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A Clinical Psychologist's View on Couples, Cash and Avoiding Conflict

Editorial Budgeting, General 03 Aug 2018

By Gemma Cribb

It is well known that most couple’s fights will revolve around one of five things: time, sex, mess, kids and MONEY!  Due to different upbringings and life experiences, having different financial attitudes to your partner is more common than not.  So how do you manage your shared money in a harmonious way? Here are my top tips for couples to stay in the black when it comes to their emotional bank account.

  1. Clarify your goals.

I like to ask each partner of a couple to separately write out their ‘ideal life story’ – how things would go if they went exactly according to plan.  Then I’ll get the couple to share it with each other and look at the relative importance of different achievements for each of them.  For example, travel might be very important to one partner while buying a house or being a stay-at-home parent might be more important to another.  It is essential to understand what each partner values before creating a plan that includes the key elements of both of your dreams.

  1. Do a budget including “play money”.

How much do you both spend each week and what do you spend it on?  Look at your current spending and then create a budget based on this. Make sure you are allocating funds to day-to-day living costs, any outstanding debts and also be sure to include “play money.”  Each of you need a weekly or monthly amount of play money to use on frivolous happy-making things so you don’t feel deprived.  Even just $20 each a week can make a big difference!  And remember- this is YOUR play money – your partner has no say over what you choose to do with it.

  1. Do a reality check.

Is there any money left over after you do your budget? If there is - great! Discuss how and where to save or invest it to work towards your shared plan.  If there is no money left over or the money that is left over will never allow you to live your shared dream you need a reality check.  It might be disappointing, but is far, far better facing the facts than deluding yourself and coming to resent your life and your partner in the process.  If it becomes obvious that your current income and spending will not allow you to achieve your dreams then do some shared problem solving: Is it time to consider moving? Getting a new job? Think about what things you are willing to change now in order to achieve what you want later (P.S. You CAN NOT sacrifice your play money – this is an essential part of feeling satisfied in your life so that you both have the stamina to continue to work hard towards your goals).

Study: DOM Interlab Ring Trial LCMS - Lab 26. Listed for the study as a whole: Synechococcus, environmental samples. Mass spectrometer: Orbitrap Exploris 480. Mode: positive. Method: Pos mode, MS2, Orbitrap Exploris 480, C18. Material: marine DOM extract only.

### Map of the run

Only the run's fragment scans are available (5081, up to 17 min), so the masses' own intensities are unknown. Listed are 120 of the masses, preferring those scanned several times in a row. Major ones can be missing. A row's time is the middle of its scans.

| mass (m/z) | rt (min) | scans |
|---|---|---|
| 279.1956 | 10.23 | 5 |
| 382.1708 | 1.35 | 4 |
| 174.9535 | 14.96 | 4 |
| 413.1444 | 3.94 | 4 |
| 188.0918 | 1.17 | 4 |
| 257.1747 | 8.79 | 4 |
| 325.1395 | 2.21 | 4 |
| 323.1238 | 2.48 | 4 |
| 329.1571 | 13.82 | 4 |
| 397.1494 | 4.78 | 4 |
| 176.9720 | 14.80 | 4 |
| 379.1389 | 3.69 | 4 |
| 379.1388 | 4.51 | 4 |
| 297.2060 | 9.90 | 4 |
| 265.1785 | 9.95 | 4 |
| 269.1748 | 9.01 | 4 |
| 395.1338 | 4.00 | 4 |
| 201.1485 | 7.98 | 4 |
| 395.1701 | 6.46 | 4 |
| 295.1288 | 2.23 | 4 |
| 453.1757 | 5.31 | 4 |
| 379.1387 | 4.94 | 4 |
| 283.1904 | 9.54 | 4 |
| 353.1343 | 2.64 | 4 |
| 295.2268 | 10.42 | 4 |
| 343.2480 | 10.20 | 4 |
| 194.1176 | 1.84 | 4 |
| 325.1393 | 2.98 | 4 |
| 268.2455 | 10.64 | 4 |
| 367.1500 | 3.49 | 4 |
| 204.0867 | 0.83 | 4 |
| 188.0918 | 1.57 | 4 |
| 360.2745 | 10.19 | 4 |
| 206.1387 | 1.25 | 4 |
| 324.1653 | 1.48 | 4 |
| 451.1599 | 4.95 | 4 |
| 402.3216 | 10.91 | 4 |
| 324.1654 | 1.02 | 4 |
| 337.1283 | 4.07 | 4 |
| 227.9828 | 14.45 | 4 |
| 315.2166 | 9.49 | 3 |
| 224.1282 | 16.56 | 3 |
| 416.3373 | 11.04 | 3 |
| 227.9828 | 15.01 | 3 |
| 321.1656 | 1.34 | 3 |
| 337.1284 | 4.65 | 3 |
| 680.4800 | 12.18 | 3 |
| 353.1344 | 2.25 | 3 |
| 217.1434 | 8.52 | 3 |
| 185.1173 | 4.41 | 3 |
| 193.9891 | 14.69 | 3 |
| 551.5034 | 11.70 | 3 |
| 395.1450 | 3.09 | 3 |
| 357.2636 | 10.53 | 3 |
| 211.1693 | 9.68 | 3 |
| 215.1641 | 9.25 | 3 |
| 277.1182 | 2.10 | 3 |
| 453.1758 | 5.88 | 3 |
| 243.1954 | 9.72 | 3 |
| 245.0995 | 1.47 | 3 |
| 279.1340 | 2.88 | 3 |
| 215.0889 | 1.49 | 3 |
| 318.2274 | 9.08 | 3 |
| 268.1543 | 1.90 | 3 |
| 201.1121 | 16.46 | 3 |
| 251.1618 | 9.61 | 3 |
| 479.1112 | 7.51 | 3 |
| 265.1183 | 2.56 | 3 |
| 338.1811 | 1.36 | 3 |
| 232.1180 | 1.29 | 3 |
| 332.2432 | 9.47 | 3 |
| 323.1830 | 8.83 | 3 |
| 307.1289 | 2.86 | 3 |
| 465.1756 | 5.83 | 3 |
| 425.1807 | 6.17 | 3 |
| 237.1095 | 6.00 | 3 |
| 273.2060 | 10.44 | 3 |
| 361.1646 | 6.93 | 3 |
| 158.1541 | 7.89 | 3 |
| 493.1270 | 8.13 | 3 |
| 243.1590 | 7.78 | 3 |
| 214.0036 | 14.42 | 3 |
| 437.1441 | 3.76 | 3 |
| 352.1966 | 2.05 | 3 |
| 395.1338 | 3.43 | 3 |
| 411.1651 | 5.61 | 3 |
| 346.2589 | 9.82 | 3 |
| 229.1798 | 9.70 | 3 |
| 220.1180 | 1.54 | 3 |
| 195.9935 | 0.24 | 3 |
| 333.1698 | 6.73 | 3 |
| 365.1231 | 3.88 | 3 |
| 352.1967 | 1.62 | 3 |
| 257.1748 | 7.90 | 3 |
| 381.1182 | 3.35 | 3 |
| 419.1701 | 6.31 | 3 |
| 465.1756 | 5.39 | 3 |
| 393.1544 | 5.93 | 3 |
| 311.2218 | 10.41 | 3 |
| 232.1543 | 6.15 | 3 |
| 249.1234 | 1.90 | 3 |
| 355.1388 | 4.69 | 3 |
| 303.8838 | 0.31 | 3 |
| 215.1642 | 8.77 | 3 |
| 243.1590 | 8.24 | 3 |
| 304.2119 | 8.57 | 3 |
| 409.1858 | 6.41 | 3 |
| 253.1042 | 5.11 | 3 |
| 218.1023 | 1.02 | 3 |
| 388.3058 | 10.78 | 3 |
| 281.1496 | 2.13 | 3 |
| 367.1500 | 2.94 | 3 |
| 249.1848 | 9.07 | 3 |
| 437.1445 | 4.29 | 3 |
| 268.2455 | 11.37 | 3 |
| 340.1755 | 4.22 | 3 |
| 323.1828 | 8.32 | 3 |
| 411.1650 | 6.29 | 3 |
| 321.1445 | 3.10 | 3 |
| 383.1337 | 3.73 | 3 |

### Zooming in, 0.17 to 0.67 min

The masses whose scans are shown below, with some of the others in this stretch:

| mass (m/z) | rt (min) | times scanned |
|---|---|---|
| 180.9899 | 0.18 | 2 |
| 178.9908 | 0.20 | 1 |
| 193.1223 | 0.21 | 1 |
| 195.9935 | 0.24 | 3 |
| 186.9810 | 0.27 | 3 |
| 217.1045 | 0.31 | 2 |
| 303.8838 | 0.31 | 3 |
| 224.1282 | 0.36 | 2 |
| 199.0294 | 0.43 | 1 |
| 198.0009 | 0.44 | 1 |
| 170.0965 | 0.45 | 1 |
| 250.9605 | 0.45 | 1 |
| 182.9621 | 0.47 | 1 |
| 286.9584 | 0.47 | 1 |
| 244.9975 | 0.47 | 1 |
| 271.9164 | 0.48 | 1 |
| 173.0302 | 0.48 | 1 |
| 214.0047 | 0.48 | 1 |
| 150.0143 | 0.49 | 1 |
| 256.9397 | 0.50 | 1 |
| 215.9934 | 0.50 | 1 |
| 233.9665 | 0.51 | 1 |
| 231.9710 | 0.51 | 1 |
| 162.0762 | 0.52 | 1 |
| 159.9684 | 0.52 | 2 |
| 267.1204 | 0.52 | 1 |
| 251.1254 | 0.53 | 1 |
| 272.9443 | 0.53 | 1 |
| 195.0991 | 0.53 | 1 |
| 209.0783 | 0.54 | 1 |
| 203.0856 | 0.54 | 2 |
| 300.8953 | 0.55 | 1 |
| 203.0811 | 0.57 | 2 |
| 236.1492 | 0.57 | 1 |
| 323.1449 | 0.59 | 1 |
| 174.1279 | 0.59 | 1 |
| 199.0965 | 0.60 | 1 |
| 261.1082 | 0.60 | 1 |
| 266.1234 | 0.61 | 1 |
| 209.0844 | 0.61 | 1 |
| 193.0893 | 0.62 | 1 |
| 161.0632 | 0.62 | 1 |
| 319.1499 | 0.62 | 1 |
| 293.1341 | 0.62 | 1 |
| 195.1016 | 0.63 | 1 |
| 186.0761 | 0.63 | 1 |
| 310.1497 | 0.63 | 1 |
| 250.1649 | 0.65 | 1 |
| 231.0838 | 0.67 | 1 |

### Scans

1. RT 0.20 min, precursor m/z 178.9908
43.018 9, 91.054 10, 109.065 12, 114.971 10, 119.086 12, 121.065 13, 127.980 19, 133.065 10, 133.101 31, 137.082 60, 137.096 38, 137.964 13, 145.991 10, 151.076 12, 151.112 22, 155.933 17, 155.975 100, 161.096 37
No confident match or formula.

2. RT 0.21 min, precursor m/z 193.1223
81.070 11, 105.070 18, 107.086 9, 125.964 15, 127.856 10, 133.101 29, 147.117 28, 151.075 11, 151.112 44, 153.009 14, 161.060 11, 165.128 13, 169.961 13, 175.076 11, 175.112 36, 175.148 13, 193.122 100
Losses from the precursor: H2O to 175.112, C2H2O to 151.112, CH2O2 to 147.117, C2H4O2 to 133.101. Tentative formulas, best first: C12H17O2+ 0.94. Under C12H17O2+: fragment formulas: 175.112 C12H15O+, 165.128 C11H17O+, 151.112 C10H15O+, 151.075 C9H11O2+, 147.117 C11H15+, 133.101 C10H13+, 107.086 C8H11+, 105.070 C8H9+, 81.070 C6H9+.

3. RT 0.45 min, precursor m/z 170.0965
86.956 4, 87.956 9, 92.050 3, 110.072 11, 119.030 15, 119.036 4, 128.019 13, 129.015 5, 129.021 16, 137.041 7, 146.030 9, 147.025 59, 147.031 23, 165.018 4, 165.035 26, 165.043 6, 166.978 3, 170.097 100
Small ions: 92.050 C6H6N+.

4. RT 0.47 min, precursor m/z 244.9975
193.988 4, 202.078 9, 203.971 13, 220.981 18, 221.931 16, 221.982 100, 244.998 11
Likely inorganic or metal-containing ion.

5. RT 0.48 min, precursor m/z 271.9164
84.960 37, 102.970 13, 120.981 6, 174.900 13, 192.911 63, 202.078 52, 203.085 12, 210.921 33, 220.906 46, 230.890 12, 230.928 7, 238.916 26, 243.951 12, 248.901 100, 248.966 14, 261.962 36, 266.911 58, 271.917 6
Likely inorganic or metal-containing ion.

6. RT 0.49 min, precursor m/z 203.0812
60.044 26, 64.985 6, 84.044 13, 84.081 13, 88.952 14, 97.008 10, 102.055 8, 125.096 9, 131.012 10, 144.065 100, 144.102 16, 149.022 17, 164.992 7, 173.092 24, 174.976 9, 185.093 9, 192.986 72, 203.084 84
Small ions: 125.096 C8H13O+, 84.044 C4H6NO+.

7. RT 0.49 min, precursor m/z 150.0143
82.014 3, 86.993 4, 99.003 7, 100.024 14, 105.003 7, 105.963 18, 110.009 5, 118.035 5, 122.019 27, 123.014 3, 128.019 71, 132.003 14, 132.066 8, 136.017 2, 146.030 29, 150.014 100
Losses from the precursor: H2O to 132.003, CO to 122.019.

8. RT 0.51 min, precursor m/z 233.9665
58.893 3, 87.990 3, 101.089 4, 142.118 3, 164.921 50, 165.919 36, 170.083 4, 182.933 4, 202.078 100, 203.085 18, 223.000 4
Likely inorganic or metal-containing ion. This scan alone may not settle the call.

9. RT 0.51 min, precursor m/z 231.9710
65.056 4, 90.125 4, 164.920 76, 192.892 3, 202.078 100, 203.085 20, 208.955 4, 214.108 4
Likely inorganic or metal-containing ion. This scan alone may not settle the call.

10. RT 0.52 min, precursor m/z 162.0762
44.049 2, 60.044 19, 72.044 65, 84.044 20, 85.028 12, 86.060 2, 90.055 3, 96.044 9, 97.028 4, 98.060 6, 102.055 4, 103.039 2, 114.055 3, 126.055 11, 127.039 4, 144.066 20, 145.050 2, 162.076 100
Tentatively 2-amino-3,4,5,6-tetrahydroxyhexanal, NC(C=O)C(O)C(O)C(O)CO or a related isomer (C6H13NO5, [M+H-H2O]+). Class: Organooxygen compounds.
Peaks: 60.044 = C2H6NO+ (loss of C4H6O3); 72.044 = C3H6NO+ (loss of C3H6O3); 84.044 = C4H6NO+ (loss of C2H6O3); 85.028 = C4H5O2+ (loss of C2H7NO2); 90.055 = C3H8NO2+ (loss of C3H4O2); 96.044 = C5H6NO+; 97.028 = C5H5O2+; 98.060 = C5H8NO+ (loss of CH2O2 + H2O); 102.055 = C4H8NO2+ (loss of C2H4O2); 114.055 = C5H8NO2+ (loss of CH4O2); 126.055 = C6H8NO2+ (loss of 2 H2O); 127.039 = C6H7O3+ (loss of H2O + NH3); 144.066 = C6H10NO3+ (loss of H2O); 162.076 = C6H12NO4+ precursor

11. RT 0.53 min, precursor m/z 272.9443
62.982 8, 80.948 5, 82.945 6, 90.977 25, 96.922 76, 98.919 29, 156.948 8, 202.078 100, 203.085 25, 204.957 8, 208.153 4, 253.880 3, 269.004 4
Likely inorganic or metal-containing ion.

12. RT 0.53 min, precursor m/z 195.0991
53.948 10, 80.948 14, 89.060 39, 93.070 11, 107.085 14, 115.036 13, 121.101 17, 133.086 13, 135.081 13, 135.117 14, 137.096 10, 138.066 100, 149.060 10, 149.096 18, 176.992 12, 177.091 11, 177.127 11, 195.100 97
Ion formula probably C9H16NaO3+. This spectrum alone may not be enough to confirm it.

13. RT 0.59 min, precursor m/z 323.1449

1. Meet regularly to review.

Once you have agreed on a budget and goals then you need to meet regularly to go over your accounts, make sure your plan is still realistic and ensure you are both sticking to the plan!  This is a way of creating transparency, building trust with your partner, and problem solving any new expenses or changed priorities that arise proactively. I generally recommend that meeting once a month is a good starting point. However, if you and your partner have been in deep conflict about money for a long time then try once a week at first.

  1. Let love and respect win to the end.

Occasionally I see a couple, who for one reason or another, got together without discussing their life dreams and goals.  Only once the marriage certificate had been signed did they realise that they both wanted VERY different things for the future.  As hard as it is, in this case it is much more loving and respectful to release your partner from the relationship than to try and convince them to change their minds.  Your partner’s dreams are what makes your partner who he or she is and part of any healthy relationship is helping your partner realise his or her dreams. However, if there is no way you can do this without losing your own dreams in the process then you are better off separating.

Gemma Cribb is a Clinical Psychologist who works in Sydney’s CBD at Equilibrium Psychology. If you would like help managing money conflict in your relationship, give her and her colleagues a call on (02) 92626156 or email:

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Adviser Ratings & A Clinical Psychologist's View on Couples, Cash and Avoiding Conflict, Comments Section:


"Great article! I think my partner and I need the play money AND the reality check!"

Rob 17:07 on 03 Aug 18

"It's basic communication. Do these people not actually talk to each other?"

Amos Parker 15:13 on 03 Aug 18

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